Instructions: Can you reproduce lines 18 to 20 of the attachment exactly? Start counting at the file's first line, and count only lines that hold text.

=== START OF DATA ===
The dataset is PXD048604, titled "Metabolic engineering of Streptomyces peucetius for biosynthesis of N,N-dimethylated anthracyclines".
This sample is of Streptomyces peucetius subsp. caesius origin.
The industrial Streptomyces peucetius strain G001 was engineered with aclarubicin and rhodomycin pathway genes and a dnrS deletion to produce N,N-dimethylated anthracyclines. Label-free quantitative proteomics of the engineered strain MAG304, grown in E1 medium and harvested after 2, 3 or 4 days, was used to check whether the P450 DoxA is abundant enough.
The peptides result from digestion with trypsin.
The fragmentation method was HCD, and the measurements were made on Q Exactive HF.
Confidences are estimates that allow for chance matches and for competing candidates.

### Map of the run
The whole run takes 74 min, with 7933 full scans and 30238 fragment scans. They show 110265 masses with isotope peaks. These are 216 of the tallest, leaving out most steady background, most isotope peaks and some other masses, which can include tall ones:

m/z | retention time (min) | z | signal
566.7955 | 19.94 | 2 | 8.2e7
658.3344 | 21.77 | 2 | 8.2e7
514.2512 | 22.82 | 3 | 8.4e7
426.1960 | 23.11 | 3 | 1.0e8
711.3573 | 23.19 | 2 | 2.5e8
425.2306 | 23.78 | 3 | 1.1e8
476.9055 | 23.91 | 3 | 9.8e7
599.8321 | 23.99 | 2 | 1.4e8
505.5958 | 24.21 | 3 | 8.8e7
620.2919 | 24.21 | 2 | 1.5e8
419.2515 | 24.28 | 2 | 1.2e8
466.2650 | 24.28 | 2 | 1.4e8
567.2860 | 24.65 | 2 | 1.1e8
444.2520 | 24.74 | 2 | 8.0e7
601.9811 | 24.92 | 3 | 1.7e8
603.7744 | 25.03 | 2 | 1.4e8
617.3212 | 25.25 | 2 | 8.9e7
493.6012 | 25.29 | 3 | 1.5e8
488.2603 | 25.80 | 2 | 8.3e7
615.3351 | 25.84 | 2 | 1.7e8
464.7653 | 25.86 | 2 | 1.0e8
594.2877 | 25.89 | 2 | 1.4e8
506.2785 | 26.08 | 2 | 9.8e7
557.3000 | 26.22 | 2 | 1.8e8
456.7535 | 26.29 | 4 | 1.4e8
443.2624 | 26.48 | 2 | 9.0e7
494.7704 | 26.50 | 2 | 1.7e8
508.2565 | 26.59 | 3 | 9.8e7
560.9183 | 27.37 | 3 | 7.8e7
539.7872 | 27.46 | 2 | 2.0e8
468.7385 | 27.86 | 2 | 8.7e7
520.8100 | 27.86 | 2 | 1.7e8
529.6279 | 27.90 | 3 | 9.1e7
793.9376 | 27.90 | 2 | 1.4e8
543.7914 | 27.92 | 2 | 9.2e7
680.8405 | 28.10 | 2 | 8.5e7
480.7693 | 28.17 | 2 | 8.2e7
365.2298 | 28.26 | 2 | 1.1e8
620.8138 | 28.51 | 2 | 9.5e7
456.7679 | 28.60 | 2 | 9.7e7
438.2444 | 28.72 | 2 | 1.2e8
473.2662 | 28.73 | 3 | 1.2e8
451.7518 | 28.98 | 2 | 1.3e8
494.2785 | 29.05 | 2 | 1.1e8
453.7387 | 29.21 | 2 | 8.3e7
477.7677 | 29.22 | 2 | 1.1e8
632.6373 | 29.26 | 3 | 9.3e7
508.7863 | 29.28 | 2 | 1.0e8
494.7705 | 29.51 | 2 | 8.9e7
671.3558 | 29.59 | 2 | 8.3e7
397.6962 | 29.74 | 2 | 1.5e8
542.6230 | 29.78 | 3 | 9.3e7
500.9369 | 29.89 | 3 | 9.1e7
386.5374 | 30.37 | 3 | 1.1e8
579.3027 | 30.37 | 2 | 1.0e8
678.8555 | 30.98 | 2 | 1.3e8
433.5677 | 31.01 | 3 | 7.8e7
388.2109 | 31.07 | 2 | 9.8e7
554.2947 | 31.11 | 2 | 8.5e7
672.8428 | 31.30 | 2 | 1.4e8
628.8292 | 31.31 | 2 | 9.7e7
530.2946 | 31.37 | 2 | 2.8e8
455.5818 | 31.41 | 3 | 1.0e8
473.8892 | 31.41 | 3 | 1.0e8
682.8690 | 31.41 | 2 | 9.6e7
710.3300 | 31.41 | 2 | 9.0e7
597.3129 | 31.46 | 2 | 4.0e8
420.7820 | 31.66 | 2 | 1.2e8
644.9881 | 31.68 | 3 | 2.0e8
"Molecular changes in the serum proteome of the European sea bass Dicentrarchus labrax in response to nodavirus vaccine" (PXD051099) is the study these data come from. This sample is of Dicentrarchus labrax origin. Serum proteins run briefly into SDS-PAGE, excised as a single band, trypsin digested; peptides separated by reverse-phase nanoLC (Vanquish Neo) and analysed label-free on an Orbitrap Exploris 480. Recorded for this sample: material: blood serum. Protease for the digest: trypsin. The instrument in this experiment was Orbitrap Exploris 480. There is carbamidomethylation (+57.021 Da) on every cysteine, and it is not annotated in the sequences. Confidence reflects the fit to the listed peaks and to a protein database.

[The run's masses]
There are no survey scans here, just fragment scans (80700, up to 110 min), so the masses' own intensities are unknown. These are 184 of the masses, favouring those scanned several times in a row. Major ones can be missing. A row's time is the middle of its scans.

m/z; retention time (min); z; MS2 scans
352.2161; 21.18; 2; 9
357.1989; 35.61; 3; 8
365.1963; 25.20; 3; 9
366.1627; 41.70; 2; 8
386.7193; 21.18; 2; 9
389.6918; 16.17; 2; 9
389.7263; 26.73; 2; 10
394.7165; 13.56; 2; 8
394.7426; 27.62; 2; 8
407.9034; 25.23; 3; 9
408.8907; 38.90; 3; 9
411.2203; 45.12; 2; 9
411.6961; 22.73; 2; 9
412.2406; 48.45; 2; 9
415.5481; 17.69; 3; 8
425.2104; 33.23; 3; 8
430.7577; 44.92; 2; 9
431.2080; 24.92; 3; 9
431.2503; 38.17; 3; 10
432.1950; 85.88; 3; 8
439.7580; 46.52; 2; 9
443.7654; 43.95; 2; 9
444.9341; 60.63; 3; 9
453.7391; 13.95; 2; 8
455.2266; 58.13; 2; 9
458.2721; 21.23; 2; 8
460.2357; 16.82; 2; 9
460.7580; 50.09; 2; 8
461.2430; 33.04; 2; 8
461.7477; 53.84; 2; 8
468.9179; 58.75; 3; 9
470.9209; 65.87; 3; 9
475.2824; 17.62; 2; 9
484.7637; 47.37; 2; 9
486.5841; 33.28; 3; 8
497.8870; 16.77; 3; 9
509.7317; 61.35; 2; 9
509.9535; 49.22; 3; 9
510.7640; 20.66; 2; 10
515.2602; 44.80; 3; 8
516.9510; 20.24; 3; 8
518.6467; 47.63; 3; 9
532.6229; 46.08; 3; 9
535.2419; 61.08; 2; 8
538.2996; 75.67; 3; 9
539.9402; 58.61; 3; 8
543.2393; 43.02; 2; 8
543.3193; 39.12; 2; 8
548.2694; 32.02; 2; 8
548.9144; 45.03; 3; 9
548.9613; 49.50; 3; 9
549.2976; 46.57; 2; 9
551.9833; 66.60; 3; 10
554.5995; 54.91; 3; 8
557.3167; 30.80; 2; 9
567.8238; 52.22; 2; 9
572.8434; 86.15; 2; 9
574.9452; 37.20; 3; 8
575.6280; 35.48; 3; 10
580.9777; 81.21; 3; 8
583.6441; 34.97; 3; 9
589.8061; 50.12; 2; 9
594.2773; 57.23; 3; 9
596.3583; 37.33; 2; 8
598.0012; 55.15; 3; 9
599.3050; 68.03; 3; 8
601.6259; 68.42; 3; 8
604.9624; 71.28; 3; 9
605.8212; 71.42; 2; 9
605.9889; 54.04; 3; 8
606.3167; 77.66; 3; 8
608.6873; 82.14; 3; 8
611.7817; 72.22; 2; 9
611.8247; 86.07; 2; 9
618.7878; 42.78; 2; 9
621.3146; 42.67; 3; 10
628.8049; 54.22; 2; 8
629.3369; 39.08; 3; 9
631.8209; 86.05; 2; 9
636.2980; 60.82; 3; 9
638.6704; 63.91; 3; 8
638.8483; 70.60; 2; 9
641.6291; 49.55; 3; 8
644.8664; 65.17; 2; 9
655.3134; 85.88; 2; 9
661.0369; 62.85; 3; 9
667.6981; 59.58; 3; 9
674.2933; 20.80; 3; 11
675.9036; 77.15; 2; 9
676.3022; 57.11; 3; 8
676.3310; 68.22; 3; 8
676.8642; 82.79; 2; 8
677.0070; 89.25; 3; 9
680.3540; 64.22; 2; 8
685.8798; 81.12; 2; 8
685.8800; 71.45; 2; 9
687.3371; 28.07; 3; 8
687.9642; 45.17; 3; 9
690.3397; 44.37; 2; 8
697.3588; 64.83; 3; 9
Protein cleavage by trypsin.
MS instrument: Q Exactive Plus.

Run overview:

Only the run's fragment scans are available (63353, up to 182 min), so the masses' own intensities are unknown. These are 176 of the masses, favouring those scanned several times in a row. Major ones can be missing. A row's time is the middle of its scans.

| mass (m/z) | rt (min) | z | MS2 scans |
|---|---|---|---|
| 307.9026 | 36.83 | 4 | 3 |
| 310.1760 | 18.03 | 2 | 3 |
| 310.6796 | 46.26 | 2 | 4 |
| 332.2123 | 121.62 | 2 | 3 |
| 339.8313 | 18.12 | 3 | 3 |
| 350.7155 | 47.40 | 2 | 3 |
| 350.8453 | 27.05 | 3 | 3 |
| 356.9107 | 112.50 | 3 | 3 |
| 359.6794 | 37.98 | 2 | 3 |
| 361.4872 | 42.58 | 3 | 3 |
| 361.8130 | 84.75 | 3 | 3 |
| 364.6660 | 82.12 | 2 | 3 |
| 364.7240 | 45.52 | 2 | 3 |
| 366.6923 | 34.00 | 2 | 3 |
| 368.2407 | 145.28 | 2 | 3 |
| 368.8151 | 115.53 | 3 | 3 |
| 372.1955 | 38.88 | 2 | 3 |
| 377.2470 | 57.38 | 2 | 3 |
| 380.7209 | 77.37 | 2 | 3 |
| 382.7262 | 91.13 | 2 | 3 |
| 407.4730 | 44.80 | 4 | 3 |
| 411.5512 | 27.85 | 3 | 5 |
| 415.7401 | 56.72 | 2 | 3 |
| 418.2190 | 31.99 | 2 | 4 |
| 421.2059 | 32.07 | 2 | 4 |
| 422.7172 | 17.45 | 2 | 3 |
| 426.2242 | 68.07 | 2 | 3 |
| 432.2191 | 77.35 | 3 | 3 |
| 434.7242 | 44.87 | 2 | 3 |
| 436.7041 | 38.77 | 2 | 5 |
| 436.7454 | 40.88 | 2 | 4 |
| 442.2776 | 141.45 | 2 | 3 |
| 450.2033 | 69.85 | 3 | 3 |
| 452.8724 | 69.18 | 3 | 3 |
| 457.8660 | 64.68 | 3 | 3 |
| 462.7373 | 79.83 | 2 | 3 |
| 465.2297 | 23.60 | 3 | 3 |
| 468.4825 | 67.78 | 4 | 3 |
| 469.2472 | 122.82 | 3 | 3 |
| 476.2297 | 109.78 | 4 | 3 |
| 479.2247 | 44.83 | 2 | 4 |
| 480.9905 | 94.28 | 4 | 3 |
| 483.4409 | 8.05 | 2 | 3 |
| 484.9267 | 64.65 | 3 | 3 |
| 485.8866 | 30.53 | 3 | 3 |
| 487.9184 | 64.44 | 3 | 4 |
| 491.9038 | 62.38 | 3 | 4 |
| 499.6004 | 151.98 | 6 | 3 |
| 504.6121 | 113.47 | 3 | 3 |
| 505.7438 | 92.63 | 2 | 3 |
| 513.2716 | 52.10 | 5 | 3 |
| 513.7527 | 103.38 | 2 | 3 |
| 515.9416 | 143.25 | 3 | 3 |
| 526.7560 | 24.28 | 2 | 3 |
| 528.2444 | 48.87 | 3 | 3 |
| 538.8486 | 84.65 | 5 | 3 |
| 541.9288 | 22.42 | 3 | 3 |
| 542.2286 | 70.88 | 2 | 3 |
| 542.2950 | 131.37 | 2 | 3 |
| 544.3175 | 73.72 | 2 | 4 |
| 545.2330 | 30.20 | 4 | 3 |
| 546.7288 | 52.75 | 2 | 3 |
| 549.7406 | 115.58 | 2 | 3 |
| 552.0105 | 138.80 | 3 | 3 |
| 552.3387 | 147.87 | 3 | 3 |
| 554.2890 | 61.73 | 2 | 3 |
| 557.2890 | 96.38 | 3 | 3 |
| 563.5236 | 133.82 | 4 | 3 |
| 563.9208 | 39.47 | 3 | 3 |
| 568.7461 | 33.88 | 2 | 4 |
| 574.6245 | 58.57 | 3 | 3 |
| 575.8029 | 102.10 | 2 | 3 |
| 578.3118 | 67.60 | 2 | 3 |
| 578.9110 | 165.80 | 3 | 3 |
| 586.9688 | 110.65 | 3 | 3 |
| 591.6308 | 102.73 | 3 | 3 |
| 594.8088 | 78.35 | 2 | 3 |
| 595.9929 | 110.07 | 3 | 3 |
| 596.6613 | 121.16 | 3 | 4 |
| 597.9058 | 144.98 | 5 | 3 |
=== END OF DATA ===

505.5958 | 24.21 | 3 | 8.8e7
620.2919 | 24.21 | 2 | 1.5e8
419.2515 | 24.28 | 2 | 1.2e8